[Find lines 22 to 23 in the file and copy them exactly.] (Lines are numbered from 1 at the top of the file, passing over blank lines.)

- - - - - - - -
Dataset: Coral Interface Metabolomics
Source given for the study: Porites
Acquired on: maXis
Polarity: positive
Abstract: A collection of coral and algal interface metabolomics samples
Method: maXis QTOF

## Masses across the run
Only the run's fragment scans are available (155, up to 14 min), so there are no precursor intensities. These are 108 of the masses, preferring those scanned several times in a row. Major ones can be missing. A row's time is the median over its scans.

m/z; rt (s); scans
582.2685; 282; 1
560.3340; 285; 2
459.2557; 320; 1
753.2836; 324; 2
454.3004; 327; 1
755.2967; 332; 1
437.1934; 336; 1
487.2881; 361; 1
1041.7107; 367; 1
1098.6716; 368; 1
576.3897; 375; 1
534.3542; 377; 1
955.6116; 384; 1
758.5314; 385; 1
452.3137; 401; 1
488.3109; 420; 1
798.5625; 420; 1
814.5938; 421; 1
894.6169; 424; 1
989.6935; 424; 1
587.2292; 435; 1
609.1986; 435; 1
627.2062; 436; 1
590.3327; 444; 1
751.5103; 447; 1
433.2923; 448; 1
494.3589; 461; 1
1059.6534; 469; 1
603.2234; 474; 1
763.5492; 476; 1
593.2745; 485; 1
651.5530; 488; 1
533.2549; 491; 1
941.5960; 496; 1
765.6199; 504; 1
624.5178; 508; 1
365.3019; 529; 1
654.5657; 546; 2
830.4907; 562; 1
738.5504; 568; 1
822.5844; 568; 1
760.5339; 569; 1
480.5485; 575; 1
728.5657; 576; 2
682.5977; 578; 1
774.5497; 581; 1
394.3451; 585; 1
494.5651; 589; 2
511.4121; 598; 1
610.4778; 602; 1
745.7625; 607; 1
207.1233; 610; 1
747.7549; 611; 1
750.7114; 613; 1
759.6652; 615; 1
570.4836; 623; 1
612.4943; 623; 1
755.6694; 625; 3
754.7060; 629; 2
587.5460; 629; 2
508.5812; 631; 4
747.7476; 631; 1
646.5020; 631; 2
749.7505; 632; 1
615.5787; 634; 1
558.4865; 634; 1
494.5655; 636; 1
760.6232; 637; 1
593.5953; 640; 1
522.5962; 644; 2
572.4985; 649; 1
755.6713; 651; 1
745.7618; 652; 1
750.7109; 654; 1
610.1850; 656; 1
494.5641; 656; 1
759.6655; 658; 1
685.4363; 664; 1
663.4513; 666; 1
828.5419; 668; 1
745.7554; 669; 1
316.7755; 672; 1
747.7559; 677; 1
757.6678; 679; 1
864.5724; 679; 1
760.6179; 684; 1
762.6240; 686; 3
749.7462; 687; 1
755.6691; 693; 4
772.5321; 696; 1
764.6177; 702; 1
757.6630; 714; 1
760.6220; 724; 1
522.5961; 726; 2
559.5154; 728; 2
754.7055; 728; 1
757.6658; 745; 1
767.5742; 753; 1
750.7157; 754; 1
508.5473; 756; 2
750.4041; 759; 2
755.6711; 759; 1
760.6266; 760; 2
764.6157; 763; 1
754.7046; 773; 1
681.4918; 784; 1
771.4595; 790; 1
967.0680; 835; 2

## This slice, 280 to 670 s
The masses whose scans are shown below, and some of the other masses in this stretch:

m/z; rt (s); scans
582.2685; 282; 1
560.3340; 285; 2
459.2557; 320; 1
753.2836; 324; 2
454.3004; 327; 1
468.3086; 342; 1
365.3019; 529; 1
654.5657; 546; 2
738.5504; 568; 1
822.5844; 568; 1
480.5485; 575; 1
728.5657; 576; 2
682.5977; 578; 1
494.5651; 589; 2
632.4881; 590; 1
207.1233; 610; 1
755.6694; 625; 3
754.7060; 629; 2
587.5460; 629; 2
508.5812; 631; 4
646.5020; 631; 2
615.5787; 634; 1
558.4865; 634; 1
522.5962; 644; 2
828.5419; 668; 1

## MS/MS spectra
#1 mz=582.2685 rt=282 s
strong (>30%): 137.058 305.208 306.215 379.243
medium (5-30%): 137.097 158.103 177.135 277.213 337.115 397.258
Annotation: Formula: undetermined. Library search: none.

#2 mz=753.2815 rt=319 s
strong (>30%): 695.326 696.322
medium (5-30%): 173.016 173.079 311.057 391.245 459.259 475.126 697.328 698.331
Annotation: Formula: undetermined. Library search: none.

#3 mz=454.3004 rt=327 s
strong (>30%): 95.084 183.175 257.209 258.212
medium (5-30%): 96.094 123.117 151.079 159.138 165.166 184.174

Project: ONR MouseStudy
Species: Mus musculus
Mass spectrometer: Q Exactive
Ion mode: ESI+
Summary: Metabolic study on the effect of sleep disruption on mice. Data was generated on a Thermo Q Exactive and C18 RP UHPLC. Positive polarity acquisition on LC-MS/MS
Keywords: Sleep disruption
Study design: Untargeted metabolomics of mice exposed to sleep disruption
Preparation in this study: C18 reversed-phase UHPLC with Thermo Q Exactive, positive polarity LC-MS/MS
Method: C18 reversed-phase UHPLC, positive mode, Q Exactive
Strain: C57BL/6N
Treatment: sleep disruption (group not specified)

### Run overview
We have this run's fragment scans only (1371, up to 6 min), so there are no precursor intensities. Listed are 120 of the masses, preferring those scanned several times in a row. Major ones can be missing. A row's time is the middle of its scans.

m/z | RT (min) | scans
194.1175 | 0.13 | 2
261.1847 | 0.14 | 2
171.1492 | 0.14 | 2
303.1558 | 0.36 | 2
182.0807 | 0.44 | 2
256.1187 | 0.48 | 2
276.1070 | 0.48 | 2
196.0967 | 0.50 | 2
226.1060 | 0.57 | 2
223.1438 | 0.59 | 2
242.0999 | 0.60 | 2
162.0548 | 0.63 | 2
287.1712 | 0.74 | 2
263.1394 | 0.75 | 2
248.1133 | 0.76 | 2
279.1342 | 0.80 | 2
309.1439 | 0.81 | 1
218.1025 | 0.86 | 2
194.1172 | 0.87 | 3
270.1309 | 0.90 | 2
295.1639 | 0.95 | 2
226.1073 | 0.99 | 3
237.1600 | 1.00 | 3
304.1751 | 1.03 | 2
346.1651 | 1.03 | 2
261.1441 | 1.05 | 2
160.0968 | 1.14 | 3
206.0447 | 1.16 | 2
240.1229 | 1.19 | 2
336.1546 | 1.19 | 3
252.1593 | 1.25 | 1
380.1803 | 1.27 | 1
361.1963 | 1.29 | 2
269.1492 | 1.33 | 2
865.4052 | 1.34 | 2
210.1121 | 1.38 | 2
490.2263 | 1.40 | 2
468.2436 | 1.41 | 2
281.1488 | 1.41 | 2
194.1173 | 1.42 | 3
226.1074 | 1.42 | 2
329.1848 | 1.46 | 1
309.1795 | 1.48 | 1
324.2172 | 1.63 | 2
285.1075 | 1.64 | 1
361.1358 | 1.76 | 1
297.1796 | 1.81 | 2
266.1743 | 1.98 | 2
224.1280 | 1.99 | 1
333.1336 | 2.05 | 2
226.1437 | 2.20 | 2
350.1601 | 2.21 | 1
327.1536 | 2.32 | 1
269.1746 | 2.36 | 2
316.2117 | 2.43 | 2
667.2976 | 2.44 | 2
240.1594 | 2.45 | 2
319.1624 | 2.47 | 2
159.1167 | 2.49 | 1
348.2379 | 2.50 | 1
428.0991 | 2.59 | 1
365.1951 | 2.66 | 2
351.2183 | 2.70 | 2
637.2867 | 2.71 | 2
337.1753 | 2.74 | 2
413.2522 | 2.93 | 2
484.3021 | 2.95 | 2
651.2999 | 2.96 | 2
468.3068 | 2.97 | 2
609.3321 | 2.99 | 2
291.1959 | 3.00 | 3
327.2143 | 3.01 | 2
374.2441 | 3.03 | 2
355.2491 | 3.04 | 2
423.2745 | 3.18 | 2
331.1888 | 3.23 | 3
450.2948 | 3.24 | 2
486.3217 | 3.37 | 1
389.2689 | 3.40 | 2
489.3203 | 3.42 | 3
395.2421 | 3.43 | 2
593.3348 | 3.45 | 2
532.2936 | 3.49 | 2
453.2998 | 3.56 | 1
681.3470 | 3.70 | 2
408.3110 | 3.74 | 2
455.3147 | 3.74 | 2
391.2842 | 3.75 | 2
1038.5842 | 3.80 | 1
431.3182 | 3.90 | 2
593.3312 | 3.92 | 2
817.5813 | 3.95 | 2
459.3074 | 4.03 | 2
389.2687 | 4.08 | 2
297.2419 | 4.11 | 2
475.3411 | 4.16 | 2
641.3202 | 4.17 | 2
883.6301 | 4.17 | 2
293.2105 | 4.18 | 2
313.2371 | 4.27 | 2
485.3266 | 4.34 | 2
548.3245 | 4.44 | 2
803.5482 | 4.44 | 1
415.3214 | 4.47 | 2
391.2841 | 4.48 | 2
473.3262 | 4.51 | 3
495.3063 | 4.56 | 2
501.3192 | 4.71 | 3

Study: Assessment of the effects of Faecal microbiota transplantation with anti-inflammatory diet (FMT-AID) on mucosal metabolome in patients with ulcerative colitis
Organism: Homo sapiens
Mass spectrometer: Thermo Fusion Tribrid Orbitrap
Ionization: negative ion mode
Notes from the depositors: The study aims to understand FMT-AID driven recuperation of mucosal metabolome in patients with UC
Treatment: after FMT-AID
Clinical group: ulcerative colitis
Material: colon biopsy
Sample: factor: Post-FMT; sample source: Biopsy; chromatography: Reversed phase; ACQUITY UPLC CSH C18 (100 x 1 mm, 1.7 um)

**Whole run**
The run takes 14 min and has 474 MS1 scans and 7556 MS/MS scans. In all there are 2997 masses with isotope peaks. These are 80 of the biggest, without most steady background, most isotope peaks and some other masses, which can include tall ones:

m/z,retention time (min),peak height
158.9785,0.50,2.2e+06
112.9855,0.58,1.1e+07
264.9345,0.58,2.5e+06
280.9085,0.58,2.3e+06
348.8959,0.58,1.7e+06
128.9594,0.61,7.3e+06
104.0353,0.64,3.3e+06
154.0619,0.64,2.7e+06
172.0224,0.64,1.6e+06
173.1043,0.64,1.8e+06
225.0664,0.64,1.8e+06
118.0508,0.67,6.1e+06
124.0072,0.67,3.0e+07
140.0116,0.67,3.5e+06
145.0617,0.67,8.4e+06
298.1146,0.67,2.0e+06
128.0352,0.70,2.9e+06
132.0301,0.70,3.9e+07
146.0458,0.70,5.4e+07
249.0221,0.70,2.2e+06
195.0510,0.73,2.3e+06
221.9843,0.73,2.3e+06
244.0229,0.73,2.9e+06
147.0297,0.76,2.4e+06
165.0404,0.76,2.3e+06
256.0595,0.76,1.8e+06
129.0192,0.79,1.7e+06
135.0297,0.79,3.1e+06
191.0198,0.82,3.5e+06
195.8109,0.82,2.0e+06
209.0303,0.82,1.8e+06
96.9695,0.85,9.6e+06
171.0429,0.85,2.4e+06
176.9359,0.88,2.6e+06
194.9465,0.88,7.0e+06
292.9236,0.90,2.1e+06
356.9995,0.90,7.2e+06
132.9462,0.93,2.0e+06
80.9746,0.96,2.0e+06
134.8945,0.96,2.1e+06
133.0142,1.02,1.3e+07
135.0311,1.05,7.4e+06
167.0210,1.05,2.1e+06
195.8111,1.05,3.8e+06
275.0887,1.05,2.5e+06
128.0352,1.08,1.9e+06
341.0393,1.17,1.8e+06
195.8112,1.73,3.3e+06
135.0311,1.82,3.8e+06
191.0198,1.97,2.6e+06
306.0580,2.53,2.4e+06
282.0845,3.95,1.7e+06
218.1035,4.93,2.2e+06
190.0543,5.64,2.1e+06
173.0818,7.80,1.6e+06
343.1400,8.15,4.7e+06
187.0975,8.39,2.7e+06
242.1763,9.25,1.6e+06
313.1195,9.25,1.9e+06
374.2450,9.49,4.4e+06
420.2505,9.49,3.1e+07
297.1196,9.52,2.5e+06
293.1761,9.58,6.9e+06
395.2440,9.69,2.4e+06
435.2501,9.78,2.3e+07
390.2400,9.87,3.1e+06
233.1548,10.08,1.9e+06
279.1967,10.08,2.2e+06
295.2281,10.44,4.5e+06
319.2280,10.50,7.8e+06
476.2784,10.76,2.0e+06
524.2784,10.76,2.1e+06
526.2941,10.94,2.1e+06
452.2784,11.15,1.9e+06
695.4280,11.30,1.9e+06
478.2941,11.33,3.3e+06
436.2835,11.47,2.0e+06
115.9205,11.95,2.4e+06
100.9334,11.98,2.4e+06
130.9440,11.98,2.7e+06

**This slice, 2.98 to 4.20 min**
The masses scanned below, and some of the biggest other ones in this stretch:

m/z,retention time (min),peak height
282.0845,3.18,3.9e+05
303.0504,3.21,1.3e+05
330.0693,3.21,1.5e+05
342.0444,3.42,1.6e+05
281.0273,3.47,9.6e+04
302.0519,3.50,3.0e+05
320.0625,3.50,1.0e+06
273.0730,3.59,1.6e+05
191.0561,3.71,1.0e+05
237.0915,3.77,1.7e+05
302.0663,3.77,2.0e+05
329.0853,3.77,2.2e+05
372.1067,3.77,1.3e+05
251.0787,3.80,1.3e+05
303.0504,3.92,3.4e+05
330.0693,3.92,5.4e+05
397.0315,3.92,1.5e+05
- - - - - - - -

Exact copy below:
955.6116; 384; 1
758.5314; 385; 1